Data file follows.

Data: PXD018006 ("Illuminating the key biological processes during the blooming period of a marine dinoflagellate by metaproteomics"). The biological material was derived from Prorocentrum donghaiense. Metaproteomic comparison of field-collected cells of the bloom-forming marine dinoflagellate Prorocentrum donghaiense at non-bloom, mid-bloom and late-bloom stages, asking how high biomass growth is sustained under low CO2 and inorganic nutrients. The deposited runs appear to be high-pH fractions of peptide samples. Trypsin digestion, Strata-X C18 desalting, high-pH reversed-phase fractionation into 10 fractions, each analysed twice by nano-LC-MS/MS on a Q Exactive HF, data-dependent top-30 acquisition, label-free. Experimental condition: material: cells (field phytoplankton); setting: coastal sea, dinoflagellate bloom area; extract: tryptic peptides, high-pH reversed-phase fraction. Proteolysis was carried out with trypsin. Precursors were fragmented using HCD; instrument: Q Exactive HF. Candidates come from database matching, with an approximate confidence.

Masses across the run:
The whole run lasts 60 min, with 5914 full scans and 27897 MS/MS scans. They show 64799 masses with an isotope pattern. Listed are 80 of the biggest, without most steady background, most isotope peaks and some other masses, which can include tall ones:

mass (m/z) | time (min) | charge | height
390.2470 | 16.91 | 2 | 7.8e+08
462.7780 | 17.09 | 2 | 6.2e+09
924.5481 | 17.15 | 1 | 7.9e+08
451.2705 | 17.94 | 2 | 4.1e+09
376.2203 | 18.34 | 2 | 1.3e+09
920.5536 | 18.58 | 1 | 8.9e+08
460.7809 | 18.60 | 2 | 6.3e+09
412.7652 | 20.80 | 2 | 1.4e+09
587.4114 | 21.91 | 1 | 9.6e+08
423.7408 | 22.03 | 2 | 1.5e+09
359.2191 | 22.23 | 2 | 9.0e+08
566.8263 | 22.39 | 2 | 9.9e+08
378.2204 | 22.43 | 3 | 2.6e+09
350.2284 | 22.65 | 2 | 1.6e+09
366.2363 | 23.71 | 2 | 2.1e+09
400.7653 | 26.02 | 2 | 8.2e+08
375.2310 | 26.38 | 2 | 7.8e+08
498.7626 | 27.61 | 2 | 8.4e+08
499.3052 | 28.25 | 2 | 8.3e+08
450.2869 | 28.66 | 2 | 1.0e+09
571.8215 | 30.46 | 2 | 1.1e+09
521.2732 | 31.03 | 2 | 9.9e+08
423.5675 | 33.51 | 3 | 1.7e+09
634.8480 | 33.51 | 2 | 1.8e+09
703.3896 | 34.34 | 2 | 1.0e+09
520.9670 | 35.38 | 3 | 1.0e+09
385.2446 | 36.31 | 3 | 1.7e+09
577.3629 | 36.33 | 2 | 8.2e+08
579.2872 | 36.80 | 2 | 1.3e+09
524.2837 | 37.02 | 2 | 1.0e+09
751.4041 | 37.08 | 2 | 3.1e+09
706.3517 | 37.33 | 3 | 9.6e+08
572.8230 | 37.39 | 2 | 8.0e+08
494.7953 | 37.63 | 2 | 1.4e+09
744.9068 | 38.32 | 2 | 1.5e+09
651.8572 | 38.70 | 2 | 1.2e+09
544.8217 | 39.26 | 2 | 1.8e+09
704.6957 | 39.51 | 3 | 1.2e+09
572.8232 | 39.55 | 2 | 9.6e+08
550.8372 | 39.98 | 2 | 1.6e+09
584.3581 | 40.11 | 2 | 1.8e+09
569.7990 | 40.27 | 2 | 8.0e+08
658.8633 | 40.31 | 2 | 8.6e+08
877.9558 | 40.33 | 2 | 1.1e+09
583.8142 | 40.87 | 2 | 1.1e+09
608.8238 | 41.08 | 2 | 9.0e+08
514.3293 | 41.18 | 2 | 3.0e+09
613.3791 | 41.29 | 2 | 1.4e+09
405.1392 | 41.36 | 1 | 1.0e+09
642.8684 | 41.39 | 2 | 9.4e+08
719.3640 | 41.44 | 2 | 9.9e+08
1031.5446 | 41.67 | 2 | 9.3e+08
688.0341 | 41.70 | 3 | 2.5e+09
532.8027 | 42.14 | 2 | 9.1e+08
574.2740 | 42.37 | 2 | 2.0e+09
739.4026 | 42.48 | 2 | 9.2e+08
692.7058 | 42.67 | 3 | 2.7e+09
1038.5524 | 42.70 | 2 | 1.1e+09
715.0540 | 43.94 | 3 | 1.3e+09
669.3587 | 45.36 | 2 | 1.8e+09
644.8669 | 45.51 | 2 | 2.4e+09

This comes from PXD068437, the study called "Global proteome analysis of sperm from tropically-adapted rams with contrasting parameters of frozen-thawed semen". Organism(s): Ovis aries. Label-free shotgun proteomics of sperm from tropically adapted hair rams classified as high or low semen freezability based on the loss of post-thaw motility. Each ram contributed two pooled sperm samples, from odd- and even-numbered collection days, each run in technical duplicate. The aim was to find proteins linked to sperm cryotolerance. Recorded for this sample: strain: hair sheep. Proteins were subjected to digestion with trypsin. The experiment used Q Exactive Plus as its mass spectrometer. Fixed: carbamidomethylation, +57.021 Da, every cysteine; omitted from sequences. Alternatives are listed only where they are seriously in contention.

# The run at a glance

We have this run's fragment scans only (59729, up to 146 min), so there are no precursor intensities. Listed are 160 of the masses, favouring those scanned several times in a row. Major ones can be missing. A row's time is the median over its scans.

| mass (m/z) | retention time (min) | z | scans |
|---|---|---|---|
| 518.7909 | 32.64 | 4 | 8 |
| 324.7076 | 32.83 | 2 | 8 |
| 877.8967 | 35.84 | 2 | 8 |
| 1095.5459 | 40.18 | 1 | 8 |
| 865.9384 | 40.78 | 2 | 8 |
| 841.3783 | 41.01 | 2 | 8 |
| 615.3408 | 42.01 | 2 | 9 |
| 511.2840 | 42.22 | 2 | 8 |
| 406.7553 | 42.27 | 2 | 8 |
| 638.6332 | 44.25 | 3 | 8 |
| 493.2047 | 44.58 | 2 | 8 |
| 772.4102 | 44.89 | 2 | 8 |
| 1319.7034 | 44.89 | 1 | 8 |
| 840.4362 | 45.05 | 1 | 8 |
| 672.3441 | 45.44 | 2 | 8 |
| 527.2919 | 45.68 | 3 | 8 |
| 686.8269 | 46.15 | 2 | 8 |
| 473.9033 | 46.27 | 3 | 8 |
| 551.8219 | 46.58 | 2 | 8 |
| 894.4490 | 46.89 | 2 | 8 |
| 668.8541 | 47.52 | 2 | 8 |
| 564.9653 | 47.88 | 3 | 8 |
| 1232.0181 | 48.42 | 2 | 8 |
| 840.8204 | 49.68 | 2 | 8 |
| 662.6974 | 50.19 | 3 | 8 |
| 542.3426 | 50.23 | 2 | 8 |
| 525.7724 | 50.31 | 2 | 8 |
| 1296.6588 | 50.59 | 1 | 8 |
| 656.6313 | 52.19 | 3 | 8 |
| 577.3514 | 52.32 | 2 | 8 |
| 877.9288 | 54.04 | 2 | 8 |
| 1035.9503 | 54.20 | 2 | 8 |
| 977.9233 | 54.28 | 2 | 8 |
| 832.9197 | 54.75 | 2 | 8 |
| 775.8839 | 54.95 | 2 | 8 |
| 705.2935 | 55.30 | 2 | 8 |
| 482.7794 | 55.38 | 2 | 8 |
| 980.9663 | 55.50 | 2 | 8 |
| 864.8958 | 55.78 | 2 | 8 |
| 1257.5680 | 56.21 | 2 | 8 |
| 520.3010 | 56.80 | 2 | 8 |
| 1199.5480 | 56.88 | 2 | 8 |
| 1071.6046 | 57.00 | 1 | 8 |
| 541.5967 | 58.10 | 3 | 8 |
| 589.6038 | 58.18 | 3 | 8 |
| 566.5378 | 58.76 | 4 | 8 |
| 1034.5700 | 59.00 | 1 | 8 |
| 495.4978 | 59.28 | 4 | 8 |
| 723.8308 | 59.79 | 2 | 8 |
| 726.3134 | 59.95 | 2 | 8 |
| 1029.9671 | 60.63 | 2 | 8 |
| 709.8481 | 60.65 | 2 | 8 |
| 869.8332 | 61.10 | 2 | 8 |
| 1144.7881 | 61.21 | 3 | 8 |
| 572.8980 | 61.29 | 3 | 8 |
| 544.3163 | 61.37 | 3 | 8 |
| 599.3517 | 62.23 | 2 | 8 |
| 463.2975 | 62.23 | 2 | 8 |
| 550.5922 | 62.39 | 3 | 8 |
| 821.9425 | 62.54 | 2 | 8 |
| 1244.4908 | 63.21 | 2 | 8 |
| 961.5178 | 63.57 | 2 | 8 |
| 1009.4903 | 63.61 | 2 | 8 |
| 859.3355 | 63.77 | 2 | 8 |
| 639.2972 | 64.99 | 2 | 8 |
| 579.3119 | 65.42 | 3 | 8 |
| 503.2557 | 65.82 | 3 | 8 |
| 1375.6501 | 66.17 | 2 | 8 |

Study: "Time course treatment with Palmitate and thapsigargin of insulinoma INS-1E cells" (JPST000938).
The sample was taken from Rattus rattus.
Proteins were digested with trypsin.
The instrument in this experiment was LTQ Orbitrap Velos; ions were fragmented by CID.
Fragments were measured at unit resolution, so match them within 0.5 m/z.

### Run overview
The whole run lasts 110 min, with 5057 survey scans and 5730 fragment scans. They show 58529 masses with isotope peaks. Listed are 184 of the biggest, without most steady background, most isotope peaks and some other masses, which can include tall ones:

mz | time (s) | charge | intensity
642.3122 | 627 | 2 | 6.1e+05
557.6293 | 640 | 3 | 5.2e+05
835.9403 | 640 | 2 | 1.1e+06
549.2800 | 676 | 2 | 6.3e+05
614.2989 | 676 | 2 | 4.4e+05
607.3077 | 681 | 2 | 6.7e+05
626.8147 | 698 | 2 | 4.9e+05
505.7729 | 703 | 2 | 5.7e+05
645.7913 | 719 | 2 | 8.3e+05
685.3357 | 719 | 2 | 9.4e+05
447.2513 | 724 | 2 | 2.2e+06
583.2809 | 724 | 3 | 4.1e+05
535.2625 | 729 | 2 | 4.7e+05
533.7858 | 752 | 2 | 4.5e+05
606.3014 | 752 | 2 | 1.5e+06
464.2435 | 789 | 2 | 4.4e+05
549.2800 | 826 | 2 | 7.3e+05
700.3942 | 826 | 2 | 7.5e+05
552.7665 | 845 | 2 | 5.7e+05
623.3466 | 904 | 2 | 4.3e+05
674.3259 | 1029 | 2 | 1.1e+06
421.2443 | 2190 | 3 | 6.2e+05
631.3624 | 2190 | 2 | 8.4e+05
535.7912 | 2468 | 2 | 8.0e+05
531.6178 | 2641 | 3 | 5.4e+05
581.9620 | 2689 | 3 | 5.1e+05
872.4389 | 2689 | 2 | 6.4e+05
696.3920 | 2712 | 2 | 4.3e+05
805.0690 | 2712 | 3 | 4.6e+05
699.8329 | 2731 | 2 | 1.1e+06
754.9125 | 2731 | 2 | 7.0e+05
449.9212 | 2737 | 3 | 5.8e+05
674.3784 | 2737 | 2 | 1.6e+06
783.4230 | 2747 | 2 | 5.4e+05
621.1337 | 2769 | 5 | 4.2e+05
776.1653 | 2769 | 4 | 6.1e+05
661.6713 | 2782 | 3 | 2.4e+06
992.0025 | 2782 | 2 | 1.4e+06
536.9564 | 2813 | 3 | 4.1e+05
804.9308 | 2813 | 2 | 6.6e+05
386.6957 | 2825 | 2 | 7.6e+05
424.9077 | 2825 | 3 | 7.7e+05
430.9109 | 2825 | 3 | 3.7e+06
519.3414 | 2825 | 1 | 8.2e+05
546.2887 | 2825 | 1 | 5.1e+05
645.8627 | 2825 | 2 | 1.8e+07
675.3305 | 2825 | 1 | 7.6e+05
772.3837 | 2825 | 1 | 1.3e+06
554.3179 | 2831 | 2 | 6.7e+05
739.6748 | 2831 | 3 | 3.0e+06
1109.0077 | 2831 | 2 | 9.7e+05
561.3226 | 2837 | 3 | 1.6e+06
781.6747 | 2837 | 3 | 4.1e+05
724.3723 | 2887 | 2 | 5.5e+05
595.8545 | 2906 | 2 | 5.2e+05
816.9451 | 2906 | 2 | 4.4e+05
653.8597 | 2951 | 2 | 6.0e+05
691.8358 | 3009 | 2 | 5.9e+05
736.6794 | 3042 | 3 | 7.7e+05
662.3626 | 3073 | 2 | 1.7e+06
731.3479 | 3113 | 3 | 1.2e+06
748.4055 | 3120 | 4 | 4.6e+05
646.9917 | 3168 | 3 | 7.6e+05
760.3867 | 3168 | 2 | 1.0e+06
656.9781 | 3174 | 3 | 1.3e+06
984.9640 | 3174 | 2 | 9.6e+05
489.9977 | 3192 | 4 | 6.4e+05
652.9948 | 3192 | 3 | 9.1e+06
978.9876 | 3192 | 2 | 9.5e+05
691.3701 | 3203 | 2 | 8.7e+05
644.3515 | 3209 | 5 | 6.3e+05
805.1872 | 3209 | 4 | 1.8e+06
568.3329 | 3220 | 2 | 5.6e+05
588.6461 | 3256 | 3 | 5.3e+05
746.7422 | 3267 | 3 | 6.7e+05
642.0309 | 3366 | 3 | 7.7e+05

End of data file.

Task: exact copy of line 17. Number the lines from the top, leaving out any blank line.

378.2204 | 22.43 | 3 | 2.6e+09